Getting wood cut and constructing a wedge shaped box

Am I right in thinking that most timber yards and B&Q will cut wood to size?
I could do with making a fairly convoluted wedge shaped box, and having
someone else do the hacking up would be very handy. Is this sort of thing
normally charged per cut?
The other question is about the construction of the box - where the pointy
end of the wedge meets, what's the best way to get a good join? I'm planning
on using birch ply, and my current thoughts are to make a wedge shaped
batten (baton?) from something that's not ply with a plane, then glue and
screw the lot together, unless cutting a very neat angle at the end is
Reply to
I think they charge 50pence per cut with the first one or two free. however my local B&Q wont cut anything under 9inches because the cutter wont hold it securely and its debatable if they will do wedges etc. a wood yard may be your best bet.
Reply to
Dwayne & Angela
My experience of the numptys at B&Q is that they have enough trouble doing straight cuts properly - let alone angles :-)
I don't think their saws will do angles anyway.
Reply to
The Medway Handyman
I doubt if B&Q would do this sort of cutting - or even be able to.
The cutting and cleaning up the cuts will probably be the easy bit.
Depending on how complicated and small these boxes are - the setting out of them may be a bigger problem.
To get a good joint using hand tools - is as simple as using sharp tools (saw, plane, glasspaper etc) and a little patience, especially if you already have some practical skills.
What are they for and will the finished article be seen or covered in some sort of speaker cloth (I read the post about your speaker 'rings')?
Answering that question may make a 'neat joint' unnecessary and simple butt-joints and screw/nail fixings could be used.
Brian G
Reply to
Brian G
In article , says...
Depends who you choose. There's a bloke called Clive at the Wednesbury branch who knows exactly what he's doing and makes a very good job of it while also being friendly and helpful.
Trouble is, he's not always there.
Reply to
B&Q will do but have panel saws. I don't believe that these have a variable angle for the blade.
A timber yard is more likely to have a panel saw with a tilting blade, which is really what's needed here.
What is the angle? If it's relatively large, then biscuit joining is a good way.
You could use the wedge batten idea, in which case the easy thing would be to get the angles on that cut on the table saw at the same time as the panels.
How big is the box to be?
Reply to
Andy Hall
In message , Doki writes
Why not just ask your local timber yard
They will be able to give you the answers you need
How can anyone here five a useful answer ?
Reply to
Yes, but usually only simple cuts.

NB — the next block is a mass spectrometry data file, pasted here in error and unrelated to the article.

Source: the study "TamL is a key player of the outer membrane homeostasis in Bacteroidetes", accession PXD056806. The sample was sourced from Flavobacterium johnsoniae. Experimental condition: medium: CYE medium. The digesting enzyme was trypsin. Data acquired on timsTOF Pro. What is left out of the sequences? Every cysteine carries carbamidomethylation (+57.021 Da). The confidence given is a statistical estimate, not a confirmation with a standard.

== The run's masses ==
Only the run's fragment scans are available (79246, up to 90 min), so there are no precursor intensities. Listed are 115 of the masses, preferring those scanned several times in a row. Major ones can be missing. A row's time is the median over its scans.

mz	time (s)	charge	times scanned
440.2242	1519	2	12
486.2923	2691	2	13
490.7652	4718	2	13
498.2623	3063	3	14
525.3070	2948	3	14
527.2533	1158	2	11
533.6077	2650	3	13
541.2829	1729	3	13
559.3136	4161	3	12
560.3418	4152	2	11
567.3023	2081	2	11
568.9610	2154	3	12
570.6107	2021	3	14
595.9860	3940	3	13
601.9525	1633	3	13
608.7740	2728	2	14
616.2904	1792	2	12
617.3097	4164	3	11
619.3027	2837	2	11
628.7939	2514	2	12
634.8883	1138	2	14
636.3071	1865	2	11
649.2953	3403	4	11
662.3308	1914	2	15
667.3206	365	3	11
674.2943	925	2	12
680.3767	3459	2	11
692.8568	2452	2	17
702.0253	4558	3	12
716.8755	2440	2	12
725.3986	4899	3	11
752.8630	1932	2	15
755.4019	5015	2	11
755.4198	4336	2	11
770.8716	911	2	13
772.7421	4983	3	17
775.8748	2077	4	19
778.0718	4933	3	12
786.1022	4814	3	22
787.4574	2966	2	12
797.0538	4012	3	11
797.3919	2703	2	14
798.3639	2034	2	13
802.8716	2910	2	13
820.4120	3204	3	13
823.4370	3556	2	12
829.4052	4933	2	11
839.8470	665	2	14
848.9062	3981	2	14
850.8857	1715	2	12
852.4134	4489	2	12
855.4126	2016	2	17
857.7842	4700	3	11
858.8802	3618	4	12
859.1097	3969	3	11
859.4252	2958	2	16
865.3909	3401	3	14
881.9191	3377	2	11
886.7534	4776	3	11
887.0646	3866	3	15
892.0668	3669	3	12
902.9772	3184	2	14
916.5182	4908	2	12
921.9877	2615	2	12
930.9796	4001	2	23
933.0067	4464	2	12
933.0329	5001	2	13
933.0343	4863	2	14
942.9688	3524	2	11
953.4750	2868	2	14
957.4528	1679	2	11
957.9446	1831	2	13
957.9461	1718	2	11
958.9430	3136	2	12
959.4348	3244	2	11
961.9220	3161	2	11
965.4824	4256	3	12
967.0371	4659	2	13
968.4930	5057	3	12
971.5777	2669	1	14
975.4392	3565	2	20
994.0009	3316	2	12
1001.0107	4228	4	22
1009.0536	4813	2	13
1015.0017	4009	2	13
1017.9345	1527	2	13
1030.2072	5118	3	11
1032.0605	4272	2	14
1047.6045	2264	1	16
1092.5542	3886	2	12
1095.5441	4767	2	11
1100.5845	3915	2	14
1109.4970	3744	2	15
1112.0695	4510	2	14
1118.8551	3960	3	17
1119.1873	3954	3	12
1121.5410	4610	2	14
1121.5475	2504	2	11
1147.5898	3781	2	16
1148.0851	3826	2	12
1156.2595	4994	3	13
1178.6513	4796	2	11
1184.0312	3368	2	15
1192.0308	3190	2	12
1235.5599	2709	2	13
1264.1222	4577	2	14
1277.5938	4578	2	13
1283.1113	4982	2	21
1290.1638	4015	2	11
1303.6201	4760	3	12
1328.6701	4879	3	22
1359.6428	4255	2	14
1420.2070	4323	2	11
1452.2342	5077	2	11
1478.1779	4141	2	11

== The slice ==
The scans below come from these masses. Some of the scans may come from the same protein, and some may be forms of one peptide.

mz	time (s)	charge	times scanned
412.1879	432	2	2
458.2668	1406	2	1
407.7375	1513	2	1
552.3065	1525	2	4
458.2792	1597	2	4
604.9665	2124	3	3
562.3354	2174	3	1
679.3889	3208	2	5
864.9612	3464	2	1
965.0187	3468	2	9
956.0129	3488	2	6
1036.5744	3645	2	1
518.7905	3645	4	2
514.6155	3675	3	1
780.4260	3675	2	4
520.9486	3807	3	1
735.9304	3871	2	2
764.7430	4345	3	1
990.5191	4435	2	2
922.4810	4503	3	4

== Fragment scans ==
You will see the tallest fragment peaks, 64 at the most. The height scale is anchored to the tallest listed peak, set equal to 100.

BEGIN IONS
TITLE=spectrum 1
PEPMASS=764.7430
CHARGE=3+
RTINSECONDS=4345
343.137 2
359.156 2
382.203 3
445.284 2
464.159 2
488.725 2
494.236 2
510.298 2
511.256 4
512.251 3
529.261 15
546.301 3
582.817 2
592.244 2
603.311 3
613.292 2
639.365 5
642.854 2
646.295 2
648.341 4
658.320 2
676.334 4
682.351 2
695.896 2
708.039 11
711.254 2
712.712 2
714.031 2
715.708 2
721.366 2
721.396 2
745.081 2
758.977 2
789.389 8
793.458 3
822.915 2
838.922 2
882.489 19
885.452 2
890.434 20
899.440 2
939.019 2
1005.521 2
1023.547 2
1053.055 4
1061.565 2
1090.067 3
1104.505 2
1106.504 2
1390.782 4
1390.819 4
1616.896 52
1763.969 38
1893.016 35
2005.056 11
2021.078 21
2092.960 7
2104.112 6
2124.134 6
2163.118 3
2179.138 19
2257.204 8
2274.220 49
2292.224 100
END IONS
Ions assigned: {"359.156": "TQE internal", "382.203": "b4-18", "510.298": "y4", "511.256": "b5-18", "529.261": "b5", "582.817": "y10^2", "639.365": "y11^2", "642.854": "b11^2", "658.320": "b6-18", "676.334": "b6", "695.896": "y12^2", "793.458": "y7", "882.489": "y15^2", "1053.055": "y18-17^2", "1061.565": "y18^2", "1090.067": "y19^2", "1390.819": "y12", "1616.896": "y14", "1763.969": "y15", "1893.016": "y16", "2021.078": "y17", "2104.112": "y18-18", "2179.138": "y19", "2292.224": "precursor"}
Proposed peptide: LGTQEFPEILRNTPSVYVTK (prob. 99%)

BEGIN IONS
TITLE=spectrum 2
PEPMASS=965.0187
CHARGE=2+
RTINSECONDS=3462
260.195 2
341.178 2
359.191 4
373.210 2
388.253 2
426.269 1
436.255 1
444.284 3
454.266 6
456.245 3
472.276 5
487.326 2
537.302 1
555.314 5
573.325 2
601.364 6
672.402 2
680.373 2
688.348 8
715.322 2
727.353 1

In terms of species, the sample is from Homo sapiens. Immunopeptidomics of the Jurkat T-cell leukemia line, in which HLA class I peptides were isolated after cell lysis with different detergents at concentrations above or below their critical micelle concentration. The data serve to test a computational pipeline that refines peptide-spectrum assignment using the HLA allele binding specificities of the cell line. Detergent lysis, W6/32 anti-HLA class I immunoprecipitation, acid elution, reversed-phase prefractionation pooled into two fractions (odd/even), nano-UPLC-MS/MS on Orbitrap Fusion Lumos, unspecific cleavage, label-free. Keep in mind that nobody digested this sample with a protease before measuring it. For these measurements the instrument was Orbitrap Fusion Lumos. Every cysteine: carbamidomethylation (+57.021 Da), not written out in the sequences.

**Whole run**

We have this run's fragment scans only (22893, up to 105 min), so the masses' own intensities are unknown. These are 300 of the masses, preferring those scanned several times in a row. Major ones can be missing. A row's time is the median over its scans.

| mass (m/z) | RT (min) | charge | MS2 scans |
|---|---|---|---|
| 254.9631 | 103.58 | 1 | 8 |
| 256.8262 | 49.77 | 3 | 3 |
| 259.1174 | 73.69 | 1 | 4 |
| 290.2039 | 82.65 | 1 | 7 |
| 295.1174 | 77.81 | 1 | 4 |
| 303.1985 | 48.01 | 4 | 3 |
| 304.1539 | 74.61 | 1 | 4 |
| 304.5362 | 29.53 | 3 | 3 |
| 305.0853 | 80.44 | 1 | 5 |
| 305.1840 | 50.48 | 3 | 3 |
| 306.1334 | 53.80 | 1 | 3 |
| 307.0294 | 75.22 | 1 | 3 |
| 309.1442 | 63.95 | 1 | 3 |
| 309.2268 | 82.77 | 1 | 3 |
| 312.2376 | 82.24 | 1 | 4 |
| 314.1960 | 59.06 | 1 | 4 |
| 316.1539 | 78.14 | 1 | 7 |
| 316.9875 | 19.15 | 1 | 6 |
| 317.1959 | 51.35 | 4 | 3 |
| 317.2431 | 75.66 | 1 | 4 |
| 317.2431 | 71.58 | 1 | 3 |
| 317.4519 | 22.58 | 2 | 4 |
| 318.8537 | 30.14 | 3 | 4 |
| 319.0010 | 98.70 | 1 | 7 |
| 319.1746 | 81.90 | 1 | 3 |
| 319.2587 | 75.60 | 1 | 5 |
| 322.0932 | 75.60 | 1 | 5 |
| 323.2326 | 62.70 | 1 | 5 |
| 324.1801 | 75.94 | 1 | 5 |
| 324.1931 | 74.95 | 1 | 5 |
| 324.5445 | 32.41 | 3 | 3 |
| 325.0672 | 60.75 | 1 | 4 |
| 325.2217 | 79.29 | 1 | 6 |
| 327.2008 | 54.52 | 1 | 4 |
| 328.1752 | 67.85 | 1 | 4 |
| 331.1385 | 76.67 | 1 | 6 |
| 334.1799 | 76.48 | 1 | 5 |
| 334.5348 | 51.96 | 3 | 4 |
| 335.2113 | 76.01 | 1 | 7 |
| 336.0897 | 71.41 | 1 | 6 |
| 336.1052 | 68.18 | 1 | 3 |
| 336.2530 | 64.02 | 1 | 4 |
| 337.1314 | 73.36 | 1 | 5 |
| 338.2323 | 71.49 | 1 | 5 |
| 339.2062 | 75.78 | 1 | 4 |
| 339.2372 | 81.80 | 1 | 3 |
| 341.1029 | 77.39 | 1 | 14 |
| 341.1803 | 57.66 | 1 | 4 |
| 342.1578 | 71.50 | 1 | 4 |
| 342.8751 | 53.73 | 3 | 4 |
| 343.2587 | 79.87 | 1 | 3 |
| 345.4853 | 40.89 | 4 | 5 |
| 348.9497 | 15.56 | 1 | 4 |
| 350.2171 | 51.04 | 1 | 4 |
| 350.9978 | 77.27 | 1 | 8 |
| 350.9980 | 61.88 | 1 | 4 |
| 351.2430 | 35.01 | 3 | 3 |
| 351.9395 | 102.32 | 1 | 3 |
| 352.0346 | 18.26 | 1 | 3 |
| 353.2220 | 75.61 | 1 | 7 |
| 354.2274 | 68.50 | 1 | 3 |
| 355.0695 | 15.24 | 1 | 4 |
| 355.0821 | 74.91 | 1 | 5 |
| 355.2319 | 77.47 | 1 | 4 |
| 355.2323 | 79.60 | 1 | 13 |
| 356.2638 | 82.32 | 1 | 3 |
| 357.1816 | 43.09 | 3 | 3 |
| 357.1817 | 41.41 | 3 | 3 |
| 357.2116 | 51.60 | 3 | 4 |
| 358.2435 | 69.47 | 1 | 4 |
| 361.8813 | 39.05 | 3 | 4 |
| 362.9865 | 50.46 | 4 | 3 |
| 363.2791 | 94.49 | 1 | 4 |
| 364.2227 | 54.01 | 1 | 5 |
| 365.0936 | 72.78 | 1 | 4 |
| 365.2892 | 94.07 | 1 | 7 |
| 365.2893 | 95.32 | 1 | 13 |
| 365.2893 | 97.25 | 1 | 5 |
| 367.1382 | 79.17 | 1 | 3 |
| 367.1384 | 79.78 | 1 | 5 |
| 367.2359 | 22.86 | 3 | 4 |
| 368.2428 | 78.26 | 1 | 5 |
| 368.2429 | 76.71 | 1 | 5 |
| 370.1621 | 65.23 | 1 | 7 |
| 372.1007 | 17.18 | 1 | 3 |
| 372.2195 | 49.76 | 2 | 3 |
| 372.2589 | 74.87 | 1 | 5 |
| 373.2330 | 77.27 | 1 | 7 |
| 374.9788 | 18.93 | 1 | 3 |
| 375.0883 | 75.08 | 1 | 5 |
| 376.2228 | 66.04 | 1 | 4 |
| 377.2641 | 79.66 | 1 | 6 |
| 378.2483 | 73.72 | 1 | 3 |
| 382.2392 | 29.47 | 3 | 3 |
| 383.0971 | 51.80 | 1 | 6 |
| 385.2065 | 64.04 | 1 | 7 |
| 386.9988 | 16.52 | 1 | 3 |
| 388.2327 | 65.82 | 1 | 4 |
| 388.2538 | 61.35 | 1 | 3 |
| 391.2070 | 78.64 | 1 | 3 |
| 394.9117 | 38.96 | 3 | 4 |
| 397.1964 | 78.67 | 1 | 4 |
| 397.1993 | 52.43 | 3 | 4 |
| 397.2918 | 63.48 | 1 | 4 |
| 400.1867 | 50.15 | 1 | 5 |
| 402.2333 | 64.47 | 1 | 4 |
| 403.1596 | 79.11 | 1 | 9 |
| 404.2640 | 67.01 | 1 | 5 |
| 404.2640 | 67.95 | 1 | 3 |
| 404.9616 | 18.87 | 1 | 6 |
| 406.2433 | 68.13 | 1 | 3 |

I would have thought your best bet would be a joinery company. They will have the equipment to do odd shapes and angles.
Colin Bignell
Reply to
I was charged 50p per cut recently at a local timber yard. I've no idea if they could do angled cuts though - I did my own (and not too brilliant a job either, I'm afaid!).
Reply to
15" wide, 8" or so tall, 9" ish deep. The convolution is that there will be a channel up the centre of the box to allow it to fit around the seat adjustment runner.
It's going in the hollow underneath a car seat - almost in the car seat. The whole lot will be painted matte black and should be completely out of sight.
Aye. If there were a cheap and simple way of getting a mitred edge, it'd be nice, but aesthetics aren't important. What is important is that the box is well sealed.
Reply to
15" wide, 8" or so tall, 9" ish deep. There's a very rough drawing here:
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centre channel would be about 3 inches wide or so. As I've said elsewhere, it'll be out of sight, so ease of construction and a fair amount of strength would be what I need.
Reply to
Making this on a table saw would be trivial - 10 - 20 minutes including the setups. The hardest bit would be calculating the angles. I've made something not too dissimilar myself in the past.
I presume that this needs to be good sound edges and air tight? Audio application?
At any rate, I would suggest (as I think Brian did), that you go to a local joinery firm and get them to cut all the bits for you. They can put on all of the angles, the lot, very easily.
As to putting it together, I think that with care, you could glue and screw it if you din't want to use biscuits, although drill pilot holes if you are using ply.
MDF might be another alternative, as long as it's otherwise suitable for the application.
Reply to
Andy Hall
Thicker MDF would be suitable, but reducing the thickness of the board by using Ply with the same rigidity gives a big boost to internal volume on a small box like this.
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